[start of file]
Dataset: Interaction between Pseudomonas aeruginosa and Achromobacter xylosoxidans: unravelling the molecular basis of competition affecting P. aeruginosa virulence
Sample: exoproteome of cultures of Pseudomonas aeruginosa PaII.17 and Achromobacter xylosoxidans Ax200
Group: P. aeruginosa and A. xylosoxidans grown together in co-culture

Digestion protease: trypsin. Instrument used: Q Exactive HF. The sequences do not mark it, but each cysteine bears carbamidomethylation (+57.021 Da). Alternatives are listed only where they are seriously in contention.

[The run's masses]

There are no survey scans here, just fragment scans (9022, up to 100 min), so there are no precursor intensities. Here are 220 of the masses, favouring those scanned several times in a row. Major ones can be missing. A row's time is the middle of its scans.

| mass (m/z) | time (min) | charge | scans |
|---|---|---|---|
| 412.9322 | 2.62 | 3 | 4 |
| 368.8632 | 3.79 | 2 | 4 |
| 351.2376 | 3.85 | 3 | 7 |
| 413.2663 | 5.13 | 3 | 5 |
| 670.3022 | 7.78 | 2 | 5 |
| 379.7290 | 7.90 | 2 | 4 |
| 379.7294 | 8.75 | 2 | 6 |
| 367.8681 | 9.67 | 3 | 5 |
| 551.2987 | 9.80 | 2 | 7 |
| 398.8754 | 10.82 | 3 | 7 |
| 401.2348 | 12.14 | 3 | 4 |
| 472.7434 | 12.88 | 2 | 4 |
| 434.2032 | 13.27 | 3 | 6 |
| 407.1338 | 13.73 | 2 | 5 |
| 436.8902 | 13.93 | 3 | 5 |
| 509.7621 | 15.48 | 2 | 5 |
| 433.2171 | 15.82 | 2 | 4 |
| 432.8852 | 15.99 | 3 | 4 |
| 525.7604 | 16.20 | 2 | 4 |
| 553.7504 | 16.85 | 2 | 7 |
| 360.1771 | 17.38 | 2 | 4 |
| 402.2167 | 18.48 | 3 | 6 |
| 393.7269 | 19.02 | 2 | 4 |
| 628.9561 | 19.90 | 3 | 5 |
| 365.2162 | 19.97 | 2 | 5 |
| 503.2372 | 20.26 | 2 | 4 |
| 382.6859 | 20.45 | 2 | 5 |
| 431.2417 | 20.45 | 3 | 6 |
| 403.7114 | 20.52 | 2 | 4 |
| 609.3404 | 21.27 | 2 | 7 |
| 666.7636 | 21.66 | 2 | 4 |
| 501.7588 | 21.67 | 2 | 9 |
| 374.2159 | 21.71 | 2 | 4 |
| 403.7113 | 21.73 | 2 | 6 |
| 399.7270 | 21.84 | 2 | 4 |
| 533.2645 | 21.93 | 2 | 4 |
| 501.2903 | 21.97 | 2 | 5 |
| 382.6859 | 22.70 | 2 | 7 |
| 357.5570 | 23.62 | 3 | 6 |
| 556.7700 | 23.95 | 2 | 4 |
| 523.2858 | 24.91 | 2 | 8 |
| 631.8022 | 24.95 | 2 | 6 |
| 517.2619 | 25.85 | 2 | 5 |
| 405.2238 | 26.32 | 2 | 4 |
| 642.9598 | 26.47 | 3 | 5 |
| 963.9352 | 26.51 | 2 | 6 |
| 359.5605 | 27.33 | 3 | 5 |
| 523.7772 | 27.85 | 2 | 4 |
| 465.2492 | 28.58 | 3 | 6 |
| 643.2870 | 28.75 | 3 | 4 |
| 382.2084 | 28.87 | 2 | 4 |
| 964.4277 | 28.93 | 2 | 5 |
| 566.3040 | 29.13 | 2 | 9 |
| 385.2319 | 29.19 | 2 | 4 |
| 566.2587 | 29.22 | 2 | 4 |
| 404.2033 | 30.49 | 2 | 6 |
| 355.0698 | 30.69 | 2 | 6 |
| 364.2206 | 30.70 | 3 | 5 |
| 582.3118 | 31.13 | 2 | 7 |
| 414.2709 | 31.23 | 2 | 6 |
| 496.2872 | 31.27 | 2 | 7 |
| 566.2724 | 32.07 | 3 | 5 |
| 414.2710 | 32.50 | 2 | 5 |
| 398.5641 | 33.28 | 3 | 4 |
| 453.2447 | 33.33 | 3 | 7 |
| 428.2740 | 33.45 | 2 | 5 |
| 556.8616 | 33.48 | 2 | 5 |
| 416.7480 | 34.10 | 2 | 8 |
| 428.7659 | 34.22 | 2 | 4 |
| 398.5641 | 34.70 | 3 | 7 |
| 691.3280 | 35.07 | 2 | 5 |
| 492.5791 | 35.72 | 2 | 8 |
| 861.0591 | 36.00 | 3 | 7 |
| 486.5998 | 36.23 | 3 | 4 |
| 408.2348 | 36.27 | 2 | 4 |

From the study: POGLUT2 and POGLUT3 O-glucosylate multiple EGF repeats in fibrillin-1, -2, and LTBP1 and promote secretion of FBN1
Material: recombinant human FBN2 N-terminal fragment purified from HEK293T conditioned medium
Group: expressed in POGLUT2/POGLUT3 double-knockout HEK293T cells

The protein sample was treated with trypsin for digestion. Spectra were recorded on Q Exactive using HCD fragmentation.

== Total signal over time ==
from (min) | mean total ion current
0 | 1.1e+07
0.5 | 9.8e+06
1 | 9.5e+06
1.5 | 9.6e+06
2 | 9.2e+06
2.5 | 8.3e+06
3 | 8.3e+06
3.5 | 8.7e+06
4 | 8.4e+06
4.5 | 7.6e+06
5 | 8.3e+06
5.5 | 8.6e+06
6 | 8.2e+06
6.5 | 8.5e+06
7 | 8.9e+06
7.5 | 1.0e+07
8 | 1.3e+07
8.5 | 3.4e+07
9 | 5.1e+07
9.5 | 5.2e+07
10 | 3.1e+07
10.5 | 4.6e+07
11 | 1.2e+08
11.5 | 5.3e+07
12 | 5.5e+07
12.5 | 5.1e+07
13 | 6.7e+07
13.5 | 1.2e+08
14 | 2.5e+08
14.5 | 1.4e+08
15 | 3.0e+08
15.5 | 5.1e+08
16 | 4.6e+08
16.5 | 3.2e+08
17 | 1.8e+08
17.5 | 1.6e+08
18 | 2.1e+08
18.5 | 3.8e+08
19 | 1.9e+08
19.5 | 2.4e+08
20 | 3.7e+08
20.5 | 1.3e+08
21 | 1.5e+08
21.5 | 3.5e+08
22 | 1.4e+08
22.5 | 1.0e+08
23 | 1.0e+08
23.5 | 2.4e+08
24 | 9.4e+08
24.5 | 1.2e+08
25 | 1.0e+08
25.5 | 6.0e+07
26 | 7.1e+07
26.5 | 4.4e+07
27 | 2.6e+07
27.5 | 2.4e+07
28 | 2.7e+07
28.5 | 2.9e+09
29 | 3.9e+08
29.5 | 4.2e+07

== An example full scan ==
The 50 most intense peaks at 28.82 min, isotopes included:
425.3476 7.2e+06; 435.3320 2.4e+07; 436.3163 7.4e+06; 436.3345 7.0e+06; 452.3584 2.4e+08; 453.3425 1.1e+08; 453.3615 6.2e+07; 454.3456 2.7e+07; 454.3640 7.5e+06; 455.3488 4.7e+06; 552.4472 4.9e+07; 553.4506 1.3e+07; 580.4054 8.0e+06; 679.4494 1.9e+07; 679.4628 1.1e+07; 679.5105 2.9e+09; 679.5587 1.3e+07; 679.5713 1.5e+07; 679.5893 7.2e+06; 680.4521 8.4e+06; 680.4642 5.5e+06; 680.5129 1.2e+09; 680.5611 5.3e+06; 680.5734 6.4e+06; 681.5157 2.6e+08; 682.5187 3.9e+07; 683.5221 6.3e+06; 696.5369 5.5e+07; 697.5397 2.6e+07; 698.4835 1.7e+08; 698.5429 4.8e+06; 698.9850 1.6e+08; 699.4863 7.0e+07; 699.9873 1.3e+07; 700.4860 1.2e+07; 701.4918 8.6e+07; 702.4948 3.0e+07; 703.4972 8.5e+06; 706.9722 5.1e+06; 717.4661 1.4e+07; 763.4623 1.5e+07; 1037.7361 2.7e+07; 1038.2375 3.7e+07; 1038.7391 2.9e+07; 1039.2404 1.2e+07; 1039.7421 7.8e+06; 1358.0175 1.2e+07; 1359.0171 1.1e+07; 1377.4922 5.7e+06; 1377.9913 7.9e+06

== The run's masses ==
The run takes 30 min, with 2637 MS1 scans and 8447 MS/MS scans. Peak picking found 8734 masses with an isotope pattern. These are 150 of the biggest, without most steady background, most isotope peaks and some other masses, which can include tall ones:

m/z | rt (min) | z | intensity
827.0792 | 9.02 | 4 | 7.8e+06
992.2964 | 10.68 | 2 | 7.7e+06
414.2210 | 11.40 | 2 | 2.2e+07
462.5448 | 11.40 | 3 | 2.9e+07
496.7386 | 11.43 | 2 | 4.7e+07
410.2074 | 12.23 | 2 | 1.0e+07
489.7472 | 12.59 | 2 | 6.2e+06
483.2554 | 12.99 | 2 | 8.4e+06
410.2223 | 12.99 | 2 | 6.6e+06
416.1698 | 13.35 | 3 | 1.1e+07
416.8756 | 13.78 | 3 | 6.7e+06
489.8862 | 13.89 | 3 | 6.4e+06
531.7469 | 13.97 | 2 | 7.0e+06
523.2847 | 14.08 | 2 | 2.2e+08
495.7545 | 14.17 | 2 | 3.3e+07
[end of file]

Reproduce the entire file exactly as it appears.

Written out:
Dataset: Interaction between Pseudomonas aeruginosa and Achromobacter xylosoxidans: unravelling the molecular basis of competition affecting P. aeruginosa virulence
Sample: exoproteome of cultures of Pseudomonas aeruginosa PaII.17 and Achromobacter xylosoxidans Ax200
Group: P. aeruginosa and A. xylosoxidans grown together in co-culture

Digestion protease: trypsin. Instrument used: Q Exactive HF. The sequences do not mark it, but each cysteine bears carbamidomethylation (+57.021 Da). Alternatives are listed only where they are seriously in contention.

[The run's masses]

There are no survey scans here, just fragment scans (9022, up to 100 min), so there are no precursor intensities. Here are 220 of the masses, favouring those scanned several times in a row. Major ones can be missing. A row's time is the middle of its scans.

| mass (m/z) | time (min) | charge | scans |
|---|---|---|---|
| 412.9322 | 2.62 | 3 | 4 |
| 368.8632 | 3.79 | 2 | 4 |
| 351.2376 | 3.85 | 3 | 7 |
| 413.2663 | 5.13 | 3 | 5 |
| 670.3022 | 7.78 | 2 | 5 |
| 379.7290 | 7.90 | 2 | 4 |
| 379.7294 | 8.75 | 2 | 6 |
| 367.8681 | 9.67 | 3 | 5 |
| 551.2987 | 9.80 | 2 | 7 |
| 398.8754 | 10.82 | 3 | 7 |
| 401.2348 | 12.14 | 3 | 4 |
| 472.7434 | 12.88 | 2 | 4 |
| 434.2032 | 13.27 | 3 | 6 |
| 407.1338 | 13.73 | 2 | 5 |
| 436.8902 | 13.93 | 3 | 5 |
| 509.7621 | 15.48 | 2 | 5 |
| 433.2171 | 15.82 | 2 | 4 |
| 432.8852 | 15.99 | 3 | 4 |
| 525.7604 | 16.20 | 2 | 4 |
| 553.7504 | 16.85 | 2 | 7 |
| 360.1771 | 17.38 | 2 | 4 |
| 402.2167 | 18.48 | 3 | 6 |
| 393.7269 | 19.02 | 2 | 4 |
| 628.9561 | 19.90 | 3 | 5 |
| 365.2162 | 19.97 | 2 | 5 |
| 503.2372 | 20.26 | 2 | 4 |
| 382.6859 | 20.45 | 2 | 5 |
| 431.2417 | 20.45 | 3 | 6 |
| 403.7114 | 20.52 | 2 | 4 |
| 609.3404 | 21.27 | 2 | 7 |
| 666.7636 | 21.66 | 2 | 4 |
| 501.7588 | 21.67 | 2 | 9 |
| 374.2159 | 21.71 | 2 | 4 |
| 403.7113 | 21.73 | 2 | 6 |
| 399.7270 | 21.84 | 2 | 4 |
| 533.2645 | 21.93 | 2 | 4 |
| 501.2903 | 21.97 | 2 | 5 |
| 382.6859 | 22.70 | 2 | 7 |
| 357.5570 | 23.62 | 3 | 6 |
| 556.7700 | 23.95 | 2 | 4 |
| 523.2858 | 24.91 | 2 | 8 |
| 631.8022 | 24.95 | 2 | 6 |
| 517.2619 | 25.85 | 2 | 5 |
| 405.2238 | 26.32 | 2 | 4 |
| 642.9598 | 26.47 | 3 | 5 |
| 963.9352 | 26.51 | 2 | 6 |
| 359.5605 | 27.33 | 3 | 5 |
| 523.7772 | 27.85 | 2 | 4 |
| 465.2492 | 28.58 | 3 | 6 |
| 643.2870 | 28.75 | 3 | 4 |
| 382.2084 | 28.87 | 2 | 4 |
| 964.4277 | 28.93 | 2 | 5 |
| 566.3040 | 29.13 | 2 | 9 |
| 385.2319 | 29.19 | 2 | 4 |
| 566.2587 | 29.22 | 2 | 4 |
| 404.2033 | 30.49 | 2 | 6 |
| 355.0698 | 30.69 | 2 | 6 |
| 364.2206 | 30.70 | 3 | 5 |
| 582.3118 | 31.13 | 2 | 7 |
| 414.2709 | 31.23 | 2 | 6 |
| 496.2872 | 31.27 | 2 | 7 |
| 566.2724 | 32.07 | 3 | 5 |
| 414.2710 | 32.50 | 2 | 5 |
| 398.5641 | 33.28 | 3 | 4 |
| 453.2447 | 33.33 | 3 | 7 |
| 428.2740 | 33.45 | 2 | 5 |
| 556.8616 | 33.48 | 2 | 5 |
| 416.7480 | 34.10 | 2 | 8 |
| 428.7659 | 34.22 | 2 | 4 |
| 398.5641 | 34.70 | 3 | 7 |
| 691.3280 | 35.07 | 2 | 5 |
| 492.5791 | 35.72 | 2 | 8 |
| 861.0591 | 36.00 | 3 | 7 |
| 486.5998 | 36.23 | 3 | 4 |
| 408.2348 | 36.27 | 2 | 4 |

From the study: POGLUT2 and POGLUT3 O-glucosylate multiple EGF repeats in fibrillin-1, -2, and LTBP1 and promote secretion of FBN1
Material: recombinant human FBN2 N-terminal fragment purified from HEK293T conditioned medium
Group: expressed in POGLUT2/POGLUT3 double-knockout HEK293T cells

The protein sample was treated with trypsin for digestion. Spectra were recorded on Q Exactive using HCD fragmentation.

== Total signal over time ==
from (min) | mean total ion current
0 | 1.1e+07
0.5 | 9.8e+06
1 | 9.5e+06
1.5 | 9.6e+06
2 | 9.2e+06
2.5 | 8.3e+06
3 | 8.3e+06
3.5 | 8.7e+06
4 | 8.4e+06
4.5 | 7.6e+06
5 | 8.3e+06
5.5 | 8.6e+06
6 | 8.2e+06
6.5 | 8.5e+06
7 | 8.9e+06
7.5 | 1.0e+07
8 | 1.3e+07
8.5 | 3.4e+07
9 | 5.1e+07
9.5 | 5.2e+07
10 | 3.1e+07
10.5 | 4.6e+07
11 | 1.2e+08
11.5 | 5.3e+07
12 | 5.5e+07
12.5 | 5.1e+07
13 | 6.7e+07
13.5 | 1.2e+08
14 | 2.5e+08
14.5 | 1.4e+08
15 | 3.0e+08
15.5 | 5.1e+08
16 | 4.6e+08
16.5 | 3.2e+08
17 | 1.8e+08
17.5 | 1.6e+08
18 | 2.1e+08
18.5 | 3.8e+08
19 | 1.9e+08
19.5 | 2.4e+08
20 | 3.7e+08
20.5 | 1.3e+08
21 | 1.5e+08
21.5 | 3.5e+08
22 | 1.4e+08
22.5 | 1.0e+08
23 | 1.0e+08
23.5 | 2.4e+08
24 | 9.4e+08
24.5 | 1.2e+08
25 | 1.0e+08
25.5 | 6.0e+07
26 | 7.1e+07
26.5 | 4.4e+07
27 | 2.6e+07
27.5 | 2.4e+07
28 | 2.7e+07
28.5 | 2.9e+09
29 | 3.9e+08
29.5 | 4.2e+07

== An example full scan ==
The 50 most intense peaks at 28.82 min, isotopes included:
425.3476 7.2e+06; 435.3320 2.4e+07; 436.3163 7.4e+06; 436.3345 7.0e+06; 452.3584 2.4e+08; 453.3425 1.1e+08; 453.3615 6.2e+07; 454.3456 2.7e+07; 454.3640 7.5e+06; 455.3488 4.7e+06; 552.4472 4.9e+07; 553.4506 1.3e+07; 580.4054 8.0e+06; 679.4494 1.9e+07; 679.4628 1.1e+07; 679.5105 2.9e+09; 679.5587 1.3e+07; 679.5713 1.5e+07; 679.5893 7.2e+06; 680.4521 8.4e+06; 680.4642 5.5e+06; 680.5129 1.2e+09; 680.5611 5.3e+06; 680.5734 6.4e+06; 681.5157 2.6e+08; 682.5187 3.9e+07; 683.5221 6.3e+06; 696.5369 5.5e+07; 697.5397 2.6e+07; 698.4835 1.7e+08; 698.5429 4.8e+06; 698.9850 1.6e+08; 699.4863 7.0e+07; 699.9873 1.3e+07; 700.4860 1.2e+07; 701.4918 8.6e+07; 702.4948 3.0e+07; 703.4972 8.5e+06; 706.9722 5.1e+06; 717.4661 1.4e+07; 763.4623 1.5e+07; 1037.7361 2.7e+07; 1038.2375 3.7e+07; 1038.7391 2.9e+07; 1039.2404 1.2e+07; 1039.7421 7.8e+06; 1358.0175 1.2e+07; 1359.0171 1.1e+07; 1377.4922 5.7e+06; 1377.9913 7.9e+06

== The run's masses ==
The run takes 30 min, with 2637 MS1 scans and 8447 MS/MS scans. Peak picking found 8734 masses with an isotope pattern. These are 150 of the biggest, without most steady background, most isotope peaks and some other masses, which can include tall ones:

m/z | rt (min) | z | intensity
827.0792 | 9.02 | 4 | 7.8e+06
992.2964 | 10.68 | 2 | 7.7e+06
414.2210 | 11.40 | 2 | 2.2e+07
462.5448 | 11.40 | 3 | 2.9e+07
496.7386 | 11.43 | 2 | 4.7e+07
410.2074 | 12.23 | 2 | 1.0e+07
489.7472 | 12.59 | 2 | 6.2e+06
483.2554 | 12.99 | 2 | 8.4e+06
410.2223 | 12.99 | 2 | 6.6e+06
416.1698 | 13.35 | 3 | 1.1e+07
416.8756 | 13.78 | 3 | 6.7e+06
489.8862 | 13.89 | 3 | 6.4e+06
531.7469 | 13.97 | 2 | 7.0e+06
523.2847 | 14.08 | 2 | 2.2e+08
495.7545 | 14.17 | 2 | 3.3e+07